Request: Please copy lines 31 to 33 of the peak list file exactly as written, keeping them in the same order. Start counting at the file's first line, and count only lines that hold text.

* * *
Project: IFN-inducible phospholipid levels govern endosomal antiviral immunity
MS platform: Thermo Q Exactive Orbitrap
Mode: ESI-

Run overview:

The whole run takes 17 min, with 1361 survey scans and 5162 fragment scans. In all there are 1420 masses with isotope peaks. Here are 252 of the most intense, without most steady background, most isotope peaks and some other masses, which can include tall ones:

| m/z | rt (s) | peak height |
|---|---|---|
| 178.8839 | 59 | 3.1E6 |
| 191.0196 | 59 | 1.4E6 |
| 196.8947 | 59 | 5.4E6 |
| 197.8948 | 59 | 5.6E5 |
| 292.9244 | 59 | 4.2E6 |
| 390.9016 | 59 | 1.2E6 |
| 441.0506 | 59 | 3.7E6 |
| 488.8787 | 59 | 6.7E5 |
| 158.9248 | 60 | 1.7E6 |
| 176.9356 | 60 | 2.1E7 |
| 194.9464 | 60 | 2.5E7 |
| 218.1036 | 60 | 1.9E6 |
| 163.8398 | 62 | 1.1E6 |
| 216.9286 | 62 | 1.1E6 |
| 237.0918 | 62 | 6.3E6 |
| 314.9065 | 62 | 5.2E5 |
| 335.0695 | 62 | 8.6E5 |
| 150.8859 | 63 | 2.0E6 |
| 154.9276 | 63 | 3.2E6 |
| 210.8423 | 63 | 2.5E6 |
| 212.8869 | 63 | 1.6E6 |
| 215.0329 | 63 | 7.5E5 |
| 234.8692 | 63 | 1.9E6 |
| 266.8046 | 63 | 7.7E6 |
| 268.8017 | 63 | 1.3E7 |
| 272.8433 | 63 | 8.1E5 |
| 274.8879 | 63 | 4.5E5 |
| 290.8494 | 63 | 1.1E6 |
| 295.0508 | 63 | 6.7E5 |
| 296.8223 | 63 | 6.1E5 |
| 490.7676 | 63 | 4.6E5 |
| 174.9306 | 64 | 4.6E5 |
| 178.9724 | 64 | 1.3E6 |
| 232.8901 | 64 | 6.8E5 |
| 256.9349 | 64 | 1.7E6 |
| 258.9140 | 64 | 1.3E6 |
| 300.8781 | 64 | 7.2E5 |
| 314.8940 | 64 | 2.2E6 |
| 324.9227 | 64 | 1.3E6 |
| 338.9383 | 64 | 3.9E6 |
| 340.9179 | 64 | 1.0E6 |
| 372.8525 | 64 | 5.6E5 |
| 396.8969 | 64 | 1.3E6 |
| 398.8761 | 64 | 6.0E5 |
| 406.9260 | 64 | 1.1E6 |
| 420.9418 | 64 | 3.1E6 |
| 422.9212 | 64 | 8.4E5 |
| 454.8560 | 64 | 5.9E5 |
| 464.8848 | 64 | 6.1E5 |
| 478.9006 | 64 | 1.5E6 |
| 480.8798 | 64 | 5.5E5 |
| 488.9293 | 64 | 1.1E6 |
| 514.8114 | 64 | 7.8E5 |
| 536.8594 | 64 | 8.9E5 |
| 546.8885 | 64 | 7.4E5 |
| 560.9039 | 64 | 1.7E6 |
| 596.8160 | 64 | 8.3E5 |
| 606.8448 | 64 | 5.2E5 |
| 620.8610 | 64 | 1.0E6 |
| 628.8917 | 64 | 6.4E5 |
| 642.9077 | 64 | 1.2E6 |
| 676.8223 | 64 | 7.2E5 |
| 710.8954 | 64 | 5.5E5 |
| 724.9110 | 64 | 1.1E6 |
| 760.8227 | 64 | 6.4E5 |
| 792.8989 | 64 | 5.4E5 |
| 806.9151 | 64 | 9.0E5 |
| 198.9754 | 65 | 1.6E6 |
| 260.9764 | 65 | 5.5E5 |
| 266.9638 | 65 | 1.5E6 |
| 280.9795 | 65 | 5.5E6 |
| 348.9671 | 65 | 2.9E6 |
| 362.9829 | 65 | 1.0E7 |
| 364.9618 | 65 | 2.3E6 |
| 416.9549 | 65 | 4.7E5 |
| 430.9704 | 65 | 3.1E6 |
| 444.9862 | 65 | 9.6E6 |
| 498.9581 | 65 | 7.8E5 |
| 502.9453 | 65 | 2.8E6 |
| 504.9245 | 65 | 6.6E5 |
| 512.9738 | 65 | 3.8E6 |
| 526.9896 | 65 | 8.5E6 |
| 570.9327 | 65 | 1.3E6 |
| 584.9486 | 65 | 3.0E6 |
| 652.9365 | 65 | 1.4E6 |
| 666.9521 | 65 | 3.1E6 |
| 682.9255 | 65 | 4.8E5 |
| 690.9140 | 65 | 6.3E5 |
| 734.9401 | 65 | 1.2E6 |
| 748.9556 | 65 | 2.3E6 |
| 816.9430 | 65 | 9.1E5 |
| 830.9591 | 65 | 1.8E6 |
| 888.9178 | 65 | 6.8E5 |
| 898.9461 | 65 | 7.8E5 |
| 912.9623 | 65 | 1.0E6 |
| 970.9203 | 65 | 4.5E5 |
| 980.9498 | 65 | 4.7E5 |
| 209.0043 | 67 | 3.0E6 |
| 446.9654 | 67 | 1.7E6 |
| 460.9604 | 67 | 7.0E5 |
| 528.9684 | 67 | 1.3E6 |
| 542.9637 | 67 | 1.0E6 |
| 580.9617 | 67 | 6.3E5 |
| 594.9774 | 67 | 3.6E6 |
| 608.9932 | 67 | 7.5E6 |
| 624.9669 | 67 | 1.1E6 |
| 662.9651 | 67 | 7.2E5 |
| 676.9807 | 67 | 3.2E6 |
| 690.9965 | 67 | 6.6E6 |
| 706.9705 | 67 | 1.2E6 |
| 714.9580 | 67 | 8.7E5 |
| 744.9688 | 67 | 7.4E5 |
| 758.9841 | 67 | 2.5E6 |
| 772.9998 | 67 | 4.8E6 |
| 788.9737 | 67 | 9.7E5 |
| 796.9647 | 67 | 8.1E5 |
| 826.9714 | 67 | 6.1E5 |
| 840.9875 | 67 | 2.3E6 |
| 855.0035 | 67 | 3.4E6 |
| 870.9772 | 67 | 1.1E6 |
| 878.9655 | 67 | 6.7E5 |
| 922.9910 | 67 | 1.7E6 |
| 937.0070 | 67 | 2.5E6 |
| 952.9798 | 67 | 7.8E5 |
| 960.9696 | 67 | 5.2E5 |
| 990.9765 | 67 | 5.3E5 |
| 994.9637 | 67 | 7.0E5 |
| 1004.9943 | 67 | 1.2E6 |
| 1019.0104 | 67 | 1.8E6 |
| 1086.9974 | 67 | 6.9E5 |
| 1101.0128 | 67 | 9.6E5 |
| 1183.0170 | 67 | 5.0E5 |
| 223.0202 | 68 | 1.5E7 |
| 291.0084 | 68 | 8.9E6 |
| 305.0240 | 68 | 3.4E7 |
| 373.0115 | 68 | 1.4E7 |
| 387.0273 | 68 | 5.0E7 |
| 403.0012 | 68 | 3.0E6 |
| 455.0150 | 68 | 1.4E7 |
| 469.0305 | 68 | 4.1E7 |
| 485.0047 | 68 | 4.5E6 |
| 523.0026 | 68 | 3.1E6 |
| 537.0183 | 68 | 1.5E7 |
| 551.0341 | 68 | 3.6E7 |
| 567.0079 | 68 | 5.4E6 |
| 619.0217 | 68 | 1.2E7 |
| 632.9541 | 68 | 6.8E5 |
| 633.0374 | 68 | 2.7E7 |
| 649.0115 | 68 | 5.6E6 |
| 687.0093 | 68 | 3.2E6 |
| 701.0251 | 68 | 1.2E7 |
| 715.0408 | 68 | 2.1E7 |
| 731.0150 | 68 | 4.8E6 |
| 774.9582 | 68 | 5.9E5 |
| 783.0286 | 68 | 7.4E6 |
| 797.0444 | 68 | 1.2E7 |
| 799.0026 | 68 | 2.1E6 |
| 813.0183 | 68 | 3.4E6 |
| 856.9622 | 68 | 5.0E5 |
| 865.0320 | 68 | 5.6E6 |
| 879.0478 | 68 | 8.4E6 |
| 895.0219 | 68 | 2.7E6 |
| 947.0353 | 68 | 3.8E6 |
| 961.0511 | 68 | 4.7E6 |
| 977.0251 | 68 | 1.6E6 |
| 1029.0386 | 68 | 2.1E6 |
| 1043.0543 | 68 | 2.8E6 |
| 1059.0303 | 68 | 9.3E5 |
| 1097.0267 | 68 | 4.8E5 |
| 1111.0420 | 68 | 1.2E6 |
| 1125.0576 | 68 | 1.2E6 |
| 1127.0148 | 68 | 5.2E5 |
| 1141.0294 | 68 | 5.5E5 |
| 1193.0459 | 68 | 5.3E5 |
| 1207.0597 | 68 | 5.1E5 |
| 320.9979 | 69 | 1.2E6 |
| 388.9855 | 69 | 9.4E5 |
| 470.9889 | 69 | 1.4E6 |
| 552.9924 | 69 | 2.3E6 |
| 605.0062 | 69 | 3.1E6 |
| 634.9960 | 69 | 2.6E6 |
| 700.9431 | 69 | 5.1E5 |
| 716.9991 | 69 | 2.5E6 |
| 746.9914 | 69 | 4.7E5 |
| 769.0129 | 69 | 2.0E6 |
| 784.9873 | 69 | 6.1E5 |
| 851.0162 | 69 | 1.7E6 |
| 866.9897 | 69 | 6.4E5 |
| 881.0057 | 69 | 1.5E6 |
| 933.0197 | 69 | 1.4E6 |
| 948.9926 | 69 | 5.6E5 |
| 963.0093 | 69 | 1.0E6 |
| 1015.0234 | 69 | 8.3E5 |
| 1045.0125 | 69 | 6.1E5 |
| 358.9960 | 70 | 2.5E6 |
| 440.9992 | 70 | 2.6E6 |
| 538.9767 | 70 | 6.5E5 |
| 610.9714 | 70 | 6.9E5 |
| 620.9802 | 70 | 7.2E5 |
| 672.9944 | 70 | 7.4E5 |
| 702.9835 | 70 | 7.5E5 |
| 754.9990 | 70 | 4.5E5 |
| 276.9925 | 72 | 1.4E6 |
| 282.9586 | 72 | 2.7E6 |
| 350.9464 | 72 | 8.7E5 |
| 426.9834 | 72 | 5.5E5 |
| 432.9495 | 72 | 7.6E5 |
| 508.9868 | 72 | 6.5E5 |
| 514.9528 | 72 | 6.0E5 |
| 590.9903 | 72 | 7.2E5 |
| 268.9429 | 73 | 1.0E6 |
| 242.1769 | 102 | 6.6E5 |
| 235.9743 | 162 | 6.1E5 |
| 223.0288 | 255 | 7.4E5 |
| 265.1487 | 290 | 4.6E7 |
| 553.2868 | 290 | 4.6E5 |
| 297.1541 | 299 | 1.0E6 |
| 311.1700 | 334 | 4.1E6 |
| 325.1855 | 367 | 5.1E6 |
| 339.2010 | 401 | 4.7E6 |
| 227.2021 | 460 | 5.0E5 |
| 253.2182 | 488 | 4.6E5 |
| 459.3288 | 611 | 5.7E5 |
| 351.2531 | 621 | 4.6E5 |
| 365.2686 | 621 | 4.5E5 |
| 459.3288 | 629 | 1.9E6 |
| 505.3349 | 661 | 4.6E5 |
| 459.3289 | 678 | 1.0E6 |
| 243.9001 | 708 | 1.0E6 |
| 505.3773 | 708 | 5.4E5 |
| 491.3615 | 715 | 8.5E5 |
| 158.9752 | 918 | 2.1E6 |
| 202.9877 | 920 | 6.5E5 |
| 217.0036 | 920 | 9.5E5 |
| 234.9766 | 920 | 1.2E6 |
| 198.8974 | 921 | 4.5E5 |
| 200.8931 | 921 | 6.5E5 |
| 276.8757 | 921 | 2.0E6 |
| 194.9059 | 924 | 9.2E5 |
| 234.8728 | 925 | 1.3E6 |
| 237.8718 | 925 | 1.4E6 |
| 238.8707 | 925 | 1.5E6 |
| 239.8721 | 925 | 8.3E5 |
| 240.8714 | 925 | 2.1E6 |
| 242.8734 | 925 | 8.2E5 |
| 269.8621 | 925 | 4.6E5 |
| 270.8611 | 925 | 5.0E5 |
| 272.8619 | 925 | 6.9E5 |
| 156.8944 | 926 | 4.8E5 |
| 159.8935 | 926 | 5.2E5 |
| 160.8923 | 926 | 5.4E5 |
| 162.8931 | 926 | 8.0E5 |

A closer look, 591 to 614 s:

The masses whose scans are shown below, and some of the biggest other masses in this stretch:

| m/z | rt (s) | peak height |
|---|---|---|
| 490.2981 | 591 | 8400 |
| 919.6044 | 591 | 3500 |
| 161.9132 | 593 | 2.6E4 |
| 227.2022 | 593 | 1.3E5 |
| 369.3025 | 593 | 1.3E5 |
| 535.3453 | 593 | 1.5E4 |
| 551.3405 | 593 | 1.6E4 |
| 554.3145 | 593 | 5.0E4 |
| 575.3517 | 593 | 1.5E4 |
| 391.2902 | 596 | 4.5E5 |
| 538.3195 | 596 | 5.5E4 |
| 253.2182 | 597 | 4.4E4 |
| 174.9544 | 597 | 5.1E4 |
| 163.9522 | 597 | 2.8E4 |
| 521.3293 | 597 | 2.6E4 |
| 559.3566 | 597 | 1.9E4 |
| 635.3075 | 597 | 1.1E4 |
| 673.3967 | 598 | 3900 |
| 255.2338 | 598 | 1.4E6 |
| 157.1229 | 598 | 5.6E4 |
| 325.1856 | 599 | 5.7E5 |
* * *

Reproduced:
| 266.8046 | 63 | 7.7E6 |
| 268.8017 | 63 | 1.3E7 |
| 272.8433 | 63 | 8.1E5 |